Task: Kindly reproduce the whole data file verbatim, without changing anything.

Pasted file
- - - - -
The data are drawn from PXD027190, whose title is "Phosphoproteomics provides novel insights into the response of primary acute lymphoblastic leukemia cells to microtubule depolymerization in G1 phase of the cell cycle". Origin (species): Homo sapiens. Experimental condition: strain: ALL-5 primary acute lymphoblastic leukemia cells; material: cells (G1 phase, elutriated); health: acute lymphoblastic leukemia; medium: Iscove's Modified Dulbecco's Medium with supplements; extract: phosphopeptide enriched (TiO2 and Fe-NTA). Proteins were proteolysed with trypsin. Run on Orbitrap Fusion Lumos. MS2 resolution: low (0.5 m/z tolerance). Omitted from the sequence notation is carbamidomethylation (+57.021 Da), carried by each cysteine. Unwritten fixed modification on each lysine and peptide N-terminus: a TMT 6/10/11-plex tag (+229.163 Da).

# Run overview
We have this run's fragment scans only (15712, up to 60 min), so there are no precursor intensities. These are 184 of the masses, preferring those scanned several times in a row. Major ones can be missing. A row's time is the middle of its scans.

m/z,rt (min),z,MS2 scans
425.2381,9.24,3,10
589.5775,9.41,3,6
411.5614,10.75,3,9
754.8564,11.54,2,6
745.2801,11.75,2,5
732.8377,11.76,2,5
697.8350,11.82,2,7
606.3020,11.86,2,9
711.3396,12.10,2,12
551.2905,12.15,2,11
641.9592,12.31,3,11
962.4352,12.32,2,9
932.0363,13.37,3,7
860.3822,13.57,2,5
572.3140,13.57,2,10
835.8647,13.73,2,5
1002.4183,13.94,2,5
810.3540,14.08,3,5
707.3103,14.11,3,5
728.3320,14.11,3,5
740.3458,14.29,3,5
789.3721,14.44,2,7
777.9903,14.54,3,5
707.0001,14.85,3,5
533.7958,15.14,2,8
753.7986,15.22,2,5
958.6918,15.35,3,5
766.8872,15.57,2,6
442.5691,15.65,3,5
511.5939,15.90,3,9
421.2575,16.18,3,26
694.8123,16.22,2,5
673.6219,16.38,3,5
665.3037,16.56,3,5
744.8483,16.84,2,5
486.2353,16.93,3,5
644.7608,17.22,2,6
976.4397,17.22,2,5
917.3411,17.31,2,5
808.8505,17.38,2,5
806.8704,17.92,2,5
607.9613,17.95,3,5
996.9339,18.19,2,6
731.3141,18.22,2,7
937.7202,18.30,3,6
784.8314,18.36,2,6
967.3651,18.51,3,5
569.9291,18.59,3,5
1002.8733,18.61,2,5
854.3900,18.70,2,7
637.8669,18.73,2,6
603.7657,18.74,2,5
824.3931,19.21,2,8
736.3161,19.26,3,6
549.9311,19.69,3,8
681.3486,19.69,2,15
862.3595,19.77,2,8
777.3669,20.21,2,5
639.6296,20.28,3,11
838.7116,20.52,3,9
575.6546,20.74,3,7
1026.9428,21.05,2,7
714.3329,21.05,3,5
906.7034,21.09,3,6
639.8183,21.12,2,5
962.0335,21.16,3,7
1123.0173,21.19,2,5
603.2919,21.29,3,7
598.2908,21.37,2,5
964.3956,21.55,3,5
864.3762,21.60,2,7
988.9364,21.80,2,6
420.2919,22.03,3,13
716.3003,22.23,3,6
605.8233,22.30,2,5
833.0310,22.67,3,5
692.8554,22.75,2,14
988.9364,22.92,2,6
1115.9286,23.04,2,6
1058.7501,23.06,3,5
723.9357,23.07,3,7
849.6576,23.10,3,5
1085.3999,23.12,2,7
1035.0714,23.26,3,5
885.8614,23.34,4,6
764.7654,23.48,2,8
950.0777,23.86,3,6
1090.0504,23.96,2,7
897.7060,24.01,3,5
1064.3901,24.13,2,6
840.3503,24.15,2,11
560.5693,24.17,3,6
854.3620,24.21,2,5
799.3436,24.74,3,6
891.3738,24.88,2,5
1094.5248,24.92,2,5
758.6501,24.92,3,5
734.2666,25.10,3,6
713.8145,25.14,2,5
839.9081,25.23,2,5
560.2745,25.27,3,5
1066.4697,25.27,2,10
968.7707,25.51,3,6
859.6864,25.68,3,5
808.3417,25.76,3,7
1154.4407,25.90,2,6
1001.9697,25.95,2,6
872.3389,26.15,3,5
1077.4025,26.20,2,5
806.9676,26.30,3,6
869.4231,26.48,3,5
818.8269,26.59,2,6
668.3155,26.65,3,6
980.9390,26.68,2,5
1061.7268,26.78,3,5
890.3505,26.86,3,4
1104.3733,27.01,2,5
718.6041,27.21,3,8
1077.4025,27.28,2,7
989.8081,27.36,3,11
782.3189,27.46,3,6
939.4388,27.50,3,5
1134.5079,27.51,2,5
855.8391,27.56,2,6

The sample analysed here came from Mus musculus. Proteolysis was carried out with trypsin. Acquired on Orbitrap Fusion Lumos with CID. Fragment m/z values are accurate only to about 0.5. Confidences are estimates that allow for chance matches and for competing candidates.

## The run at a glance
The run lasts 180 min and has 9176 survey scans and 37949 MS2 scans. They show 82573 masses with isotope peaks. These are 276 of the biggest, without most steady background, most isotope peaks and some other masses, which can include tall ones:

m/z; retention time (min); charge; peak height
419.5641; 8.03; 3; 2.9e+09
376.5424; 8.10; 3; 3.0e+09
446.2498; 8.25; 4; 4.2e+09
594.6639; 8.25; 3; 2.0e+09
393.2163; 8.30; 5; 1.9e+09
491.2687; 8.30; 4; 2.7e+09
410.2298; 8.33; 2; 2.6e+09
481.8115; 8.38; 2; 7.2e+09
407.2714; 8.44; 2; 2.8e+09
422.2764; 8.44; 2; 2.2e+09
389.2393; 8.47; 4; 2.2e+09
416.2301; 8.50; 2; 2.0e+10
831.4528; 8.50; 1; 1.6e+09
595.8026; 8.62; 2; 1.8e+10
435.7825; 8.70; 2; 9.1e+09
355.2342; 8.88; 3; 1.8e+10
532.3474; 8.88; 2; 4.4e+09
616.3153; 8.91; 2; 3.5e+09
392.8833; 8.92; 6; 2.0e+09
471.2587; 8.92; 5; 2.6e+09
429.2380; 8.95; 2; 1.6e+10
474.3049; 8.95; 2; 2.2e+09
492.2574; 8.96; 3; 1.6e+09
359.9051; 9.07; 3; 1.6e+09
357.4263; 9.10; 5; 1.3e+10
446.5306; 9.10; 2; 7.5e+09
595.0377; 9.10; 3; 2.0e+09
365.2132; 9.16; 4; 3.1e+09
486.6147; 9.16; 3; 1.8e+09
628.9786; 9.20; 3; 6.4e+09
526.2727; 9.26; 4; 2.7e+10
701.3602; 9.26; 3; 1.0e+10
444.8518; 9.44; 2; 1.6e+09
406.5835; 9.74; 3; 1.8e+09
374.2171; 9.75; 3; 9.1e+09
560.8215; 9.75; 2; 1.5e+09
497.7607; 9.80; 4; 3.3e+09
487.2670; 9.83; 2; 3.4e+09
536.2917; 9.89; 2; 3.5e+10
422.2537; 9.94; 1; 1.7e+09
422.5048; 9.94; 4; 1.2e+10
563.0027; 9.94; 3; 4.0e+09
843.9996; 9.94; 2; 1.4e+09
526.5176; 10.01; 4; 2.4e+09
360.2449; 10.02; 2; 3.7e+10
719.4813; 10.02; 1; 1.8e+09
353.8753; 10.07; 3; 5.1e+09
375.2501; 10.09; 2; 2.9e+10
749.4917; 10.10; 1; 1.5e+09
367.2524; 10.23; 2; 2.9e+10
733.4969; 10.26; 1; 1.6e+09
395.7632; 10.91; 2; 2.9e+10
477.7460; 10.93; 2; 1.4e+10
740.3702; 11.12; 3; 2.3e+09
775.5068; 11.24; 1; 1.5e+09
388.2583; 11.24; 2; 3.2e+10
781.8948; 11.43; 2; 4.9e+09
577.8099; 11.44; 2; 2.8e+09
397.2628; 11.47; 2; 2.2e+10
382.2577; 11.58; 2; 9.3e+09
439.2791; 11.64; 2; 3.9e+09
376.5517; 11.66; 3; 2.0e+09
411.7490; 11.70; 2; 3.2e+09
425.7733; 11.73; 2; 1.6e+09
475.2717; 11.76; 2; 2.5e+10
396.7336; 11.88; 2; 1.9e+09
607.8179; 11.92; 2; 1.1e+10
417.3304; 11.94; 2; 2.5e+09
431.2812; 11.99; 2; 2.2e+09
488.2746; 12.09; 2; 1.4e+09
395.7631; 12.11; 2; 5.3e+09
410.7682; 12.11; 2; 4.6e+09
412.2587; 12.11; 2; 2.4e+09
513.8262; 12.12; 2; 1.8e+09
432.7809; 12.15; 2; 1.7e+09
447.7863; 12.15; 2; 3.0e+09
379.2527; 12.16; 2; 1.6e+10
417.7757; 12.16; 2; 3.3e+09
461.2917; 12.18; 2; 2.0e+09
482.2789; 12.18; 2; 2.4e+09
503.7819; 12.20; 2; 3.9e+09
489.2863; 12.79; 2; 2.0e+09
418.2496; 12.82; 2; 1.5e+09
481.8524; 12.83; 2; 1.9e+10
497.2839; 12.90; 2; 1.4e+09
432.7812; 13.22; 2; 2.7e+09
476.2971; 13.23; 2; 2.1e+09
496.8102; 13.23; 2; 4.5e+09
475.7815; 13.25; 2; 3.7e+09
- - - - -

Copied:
The data are drawn from PXD027190, whose title is "Phosphoproteomics provides novel insights into the response of primary acute lymphoblastic leukemia cells to microtubule depolymerization in G1 phase of the cell cycle". Origin (species): Homo sapiens. Experimental condition: strain: ALL-5 primary acute lymphoblastic leukemia cells; material: cells (G1 phase, elutriated); health: acute lymphoblastic leukemia; medium: Iscove's Modified Dulbecco's Medium with supplements; extract: phosphopeptide enriched (TiO2 and Fe-NTA). Proteins were proteolysed with trypsin. Run on Orbitrap Fusion Lumos. MS2 resolution: low (0.5 m/z tolerance). Omitted from the sequence notation is carbamidomethylation (+57.021 Da), carried by each cysteine. Unwritten fixed modification on each lysine and peptide N-terminus: a TMT 6/10/11-plex tag (+229.163 Da).

# Run overview
We have this run's fragment scans only (15712, up to 60 min), so there are no precursor intensities. These are 184 of the masses, preferring those scanned several times in a row. Major ones can be missing. A row's time is the middle of its scans.

m/z,rt (min),z,MS2 scans
425.2381,9.24,3,10
589.5775,9.41,3,6
411.5614,10.75,3,9
754.8564,11.54,2,6
745.2801,11.75,2,5
732.8377,11.76,2,5
697.8350,11.82,2,7
606.3020,11.86,2,9
711.3396,12.10,2,12
551.2905,12.15,2,11
641.9592,12.31,3,11
962.4352,12.32,2,9
932.0363,13.37,3,7
860.3822,13.57,2,5
572.3140,13.57,2,10
835.8647,13.73,2,5
1002.4183,13.94,2,5
810.3540,14.08,3,5
707.3103,14.11,3,5
728.3320,14.11,3,5
740.3458,14.29,3,5
789.3721,14.44,2,7
777.9903,14.54,3,5
707.0001,14.85,3,5
533.7958,15.14,2,8
753.7986,15.22,2,5
958.6918,15.35,3,5
766.8872,15.57,2,6
442.5691,15.65,3,5
511.5939,15.90,3,9
421.2575,16.18,3,26
694.8123,16.22,2,5
673.6219,16.38,3,5
665.3037,16.56,3,5
744.8483,16.84,2,5
486.2353,16.93,3,5
644.7608,17.22,2,6
976.4397,17.22,2,5
917.3411,17.31,2,5
808.8505,17.38,2,5
806.8704,17.92,2,5
607.9613,17.95,3,5
996.9339,18.19,2,6
731.3141,18.22,2,7
937.7202,18.30,3,6
784.8314,18.36,2,6
967.3651,18.51,3,5
569.9291,18.59,3,5
1002.8733,18.61,2,5
854.3900,18.70,2,7
637.8669,18.73,2,6
603.7657,18.74,2,5
824.3931,19.21,2,8
736.3161,19.26,3,6
549.9311,19.69,3,8
681.3486,19.69,2,15
862.3595,19.77,2,8
777.3669,20.21,2,5
639.6296,20.28,3,11
838.7116,20.52,3,9
575.6546,20.74,3,7
1026.9428,21.05,2,7
714.3329,21.05,3,5
906.7034,21.09,3,6
639.8183,21.12,2,5
962.0335,21.16,3,7
1123.0173,21.19,2,5
603.2919,21.29,3,7
598.2908,21.37,2,5
964.3956,21.55,3,5
864.3762,21.60,2,7
988.9364,21.80,2,6
420.2919,22.03,3,13
716.3003,22.23,3,6
605.8233,22.30,2,5
833.0310,22.67,3,5
692.8554,22.75,2,14
988.9364,22.92,2,6
1115.9286,23.04,2,6
1058.7501,23.06,3,5
723.9357,23.07,3,7
849.6576,23.10,3,5
1085.3999,23.12,2,7
1035.0714,23.26,3,5
885.8614,23.34,4,6
764.7654,23.48,2,8
950.0777,23.86,3,6
1090.0504,23.96,2,7
897.7060,24.01,3,5
1064.3901,24.13,2,6
840.3503,24.15,2,11
560.5693,24.17,3,6
854.3620,24.21,2,5
799.3436,24.74,3,6
891.3738,24.88,2,5
1094.5248,24.92,2,5
758.6501,24.92,3,5
734.2666,25.10,3,6
713.8145,25.14,2,5
839.9081,25.23,2,5
560.2745,25.27,3,5
1066.4697,25.27,2,10
968.7707,25.51,3,6
859.6864,25.68,3,5
808.3417,25.76,3,7
1154.4407,25.90,2,6
1001.9697,25.95,2,6
872.3389,26.15,3,5
1077.4025,26.20,2,5
806.9676,26.30,3,6
869.4231,26.48,3,5
818.8269,26.59,2,6
668.3155,26.65,3,6
980.9390,26.68,2,5
1061.7268,26.78,3,5
890.3505,26.86,3,4
1104.3733,27.01,2,5
718.6041,27.21,3,8
1077.4025,27.28,2,7
989.8081,27.36,3,11
782.3189,27.46,3,6
939.4388,27.50,3,5
1134.5079,27.51,2,5
855.8391,27.56,2,6

The sample analysed here came from Mus musculus. Proteolysis was carried out with trypsin. Acquired on Orbitrap Fusion Lumos with CID. Fragment m/z values are accurate only to about 0.5. Confidences are estimates that allow for chance matches and for competing candidates.

## The run at a glance
The run lasts 180 min and has 9176 survey scans and 37949 MS2 scans. They show 82573 masses with isotope peaks. These are 276 of the biggest, without most steady background, most isotope peaks and some other masses, which can include tall ones:

m/z; retention time (min); charge; peak height
419.5641; 8.03; 3; 2.9e+09
376.5424; 8.10; 3; 3.0e+09
446.2498; 8.25; 4; 4.2e+09
594.6639; 8.25; 3; 2.0e+09
393.2163; 8.30; 5; 1.9e+09
491.2687; 8.30; 4; 2.7e+09
410.2298; 8.33; 2; 2.6e+09
481.8115; 8.38; 2; 7.2e+09
407.2714; 8.44; 2; 2.8e+09
422.2764; 8.44; 2; 2.2e+09
389.2393; 8.47; 4; 2.2e+09
416.2301; 8.50; 2; 2.0e+10
831.4528; 8.50; 1; 1.6e+09
595.8026; 8.62; 2; 1.8e+10
435.7825; 8.70; 2; 9.1e+09
355.2342; 8.88; 3; 1.8e+10
532.3474; 8.88; 2; 4.4e+09
616.3153; 8.91; 2; 3.5e+09
392.8833; 8.92; 6; 2.0e+09
471.2587; 8.92; 5; 2.6e+09
429.2380; 8.95; 2; 1.6e+10
474.3049; 8.95; 2; 2.2e+09
492.2574; 8.96; 3; 1.6e+09
359.9051; 9.07; 3; 1.6e+09
357.4263; 9.10; 5; 1.3e+10
446.5306; 9.10; 2; 7.5e+09
595.0377; 9.10; 3; 2.0e+09
365.2132; 9.16; 4; 3.1e+09
486.6147; 9.16; 3; 1.8e+09
628.9786; 9.20; 3; 6.4e+09
526.2727; 9.26; 4; 2.7e+10
701.3602; 9.26; 3; 1.0e+10
444.8518; 9.44; 2; 1.6e+09
406.5835; 9.74; 3; 1.8e+09
374.2171; 9.75; 3; 9.1e+09
560.8215; 9.75; 2; 1.5e+09
497.7607; 9.80; 4; 3.3e+09
487.2670; 9.83; 2; 3.4e+09
536.2917; 9.89; 2; 3.5e+10
422.2537; 9.94; 1; 1.7e+09
422.5048; 9.94; 4; 1.2e+10
563.0027; 9.94; 3; 4.0e+09
843.9996; 9.94; 2; 1.4e+09
526.5176; 10.01; 4; 2.4e+09
360.2449; 10.02; 2; 3.7e+10
719.4813; 10.02; 1; 1.8e+09
353.8753; 10.07; 3; 5.1e+09
375.2501; 10.09; 2; 2.9e+10
749.4917; 10.10; 1; 1.5e+09
367.2524; 10.23; 2; 2.9e+10
733.4969; 10.26; 1; 1.6e+09
395.7632; 10.91; 2; 2.9e+10
477.7460; 10.93; 2; 1.4e+10
740.3702; 11.12; 3; 2.3e+09
775.5068; 11.24; 1; 1.5e+09
388.2583; 11.24; 2; 3.2e+10
781.8948; 11.43; 2; 4.9e+09
577.8099; 11.44; 2; 2.8e+09
397.2628; 11.47; 2; 2.2e+10
382.2577; 11.58; 2; 9.3e+09
439.2791; 11.64; 2; 3.9e+09
376.5517; 11.66; 3; 2.0e+09
411.7490; 11.70; 2; 3.2e+09
425.7733; 11.73; 2; 1.6e+09
475.2717; 11.76; 2; 2.5e+10
396.7336; 11.88; 2; 1.9e+09
607.8179; 11.92; 2; 1.1e+10
417.3304; 11.94; 2; 2.5e+09
431.2812; 11.99; 2; 2.2e+09
488.2746; 12.09; 2; 1.4e+09
395.7631; 12.11; 2; 5.3e+09
410.7682; 12.11; 2; 4.6e+09
412.2587; 12.11; 2; 2.4e+09
513.8262; 12.12; 2; 1.8e+09
432.7809; 12.15; 2; 1.7e+09
447.7863; 12.15; 2; 3.0e+09
379.2527; 12.16; 2; 1.6e+10
417.7757; 12.16; 2; 3.3e+09
461.2917; 12.18; 2; 2.0e+09
482.2789; 12.18; 2; 2.4e+09
503.7819; 12.20; 2; 3.9e+09
489.2863; 12.79; 2; 2.0e+09
418.2496; 12.82; 2; 1.5e+09
481.8524; 12.83; 2; 1.9e+10
497.2839; 12.90; 2; 1.4e+09
432.7812; 13.22; 2; 2.7e+09
476.2971; 13.23; 2; 2.1e+09
496.8102; 13.23; 2; 4.5e+09
475.7815; 13.25; 2; 3.7e+09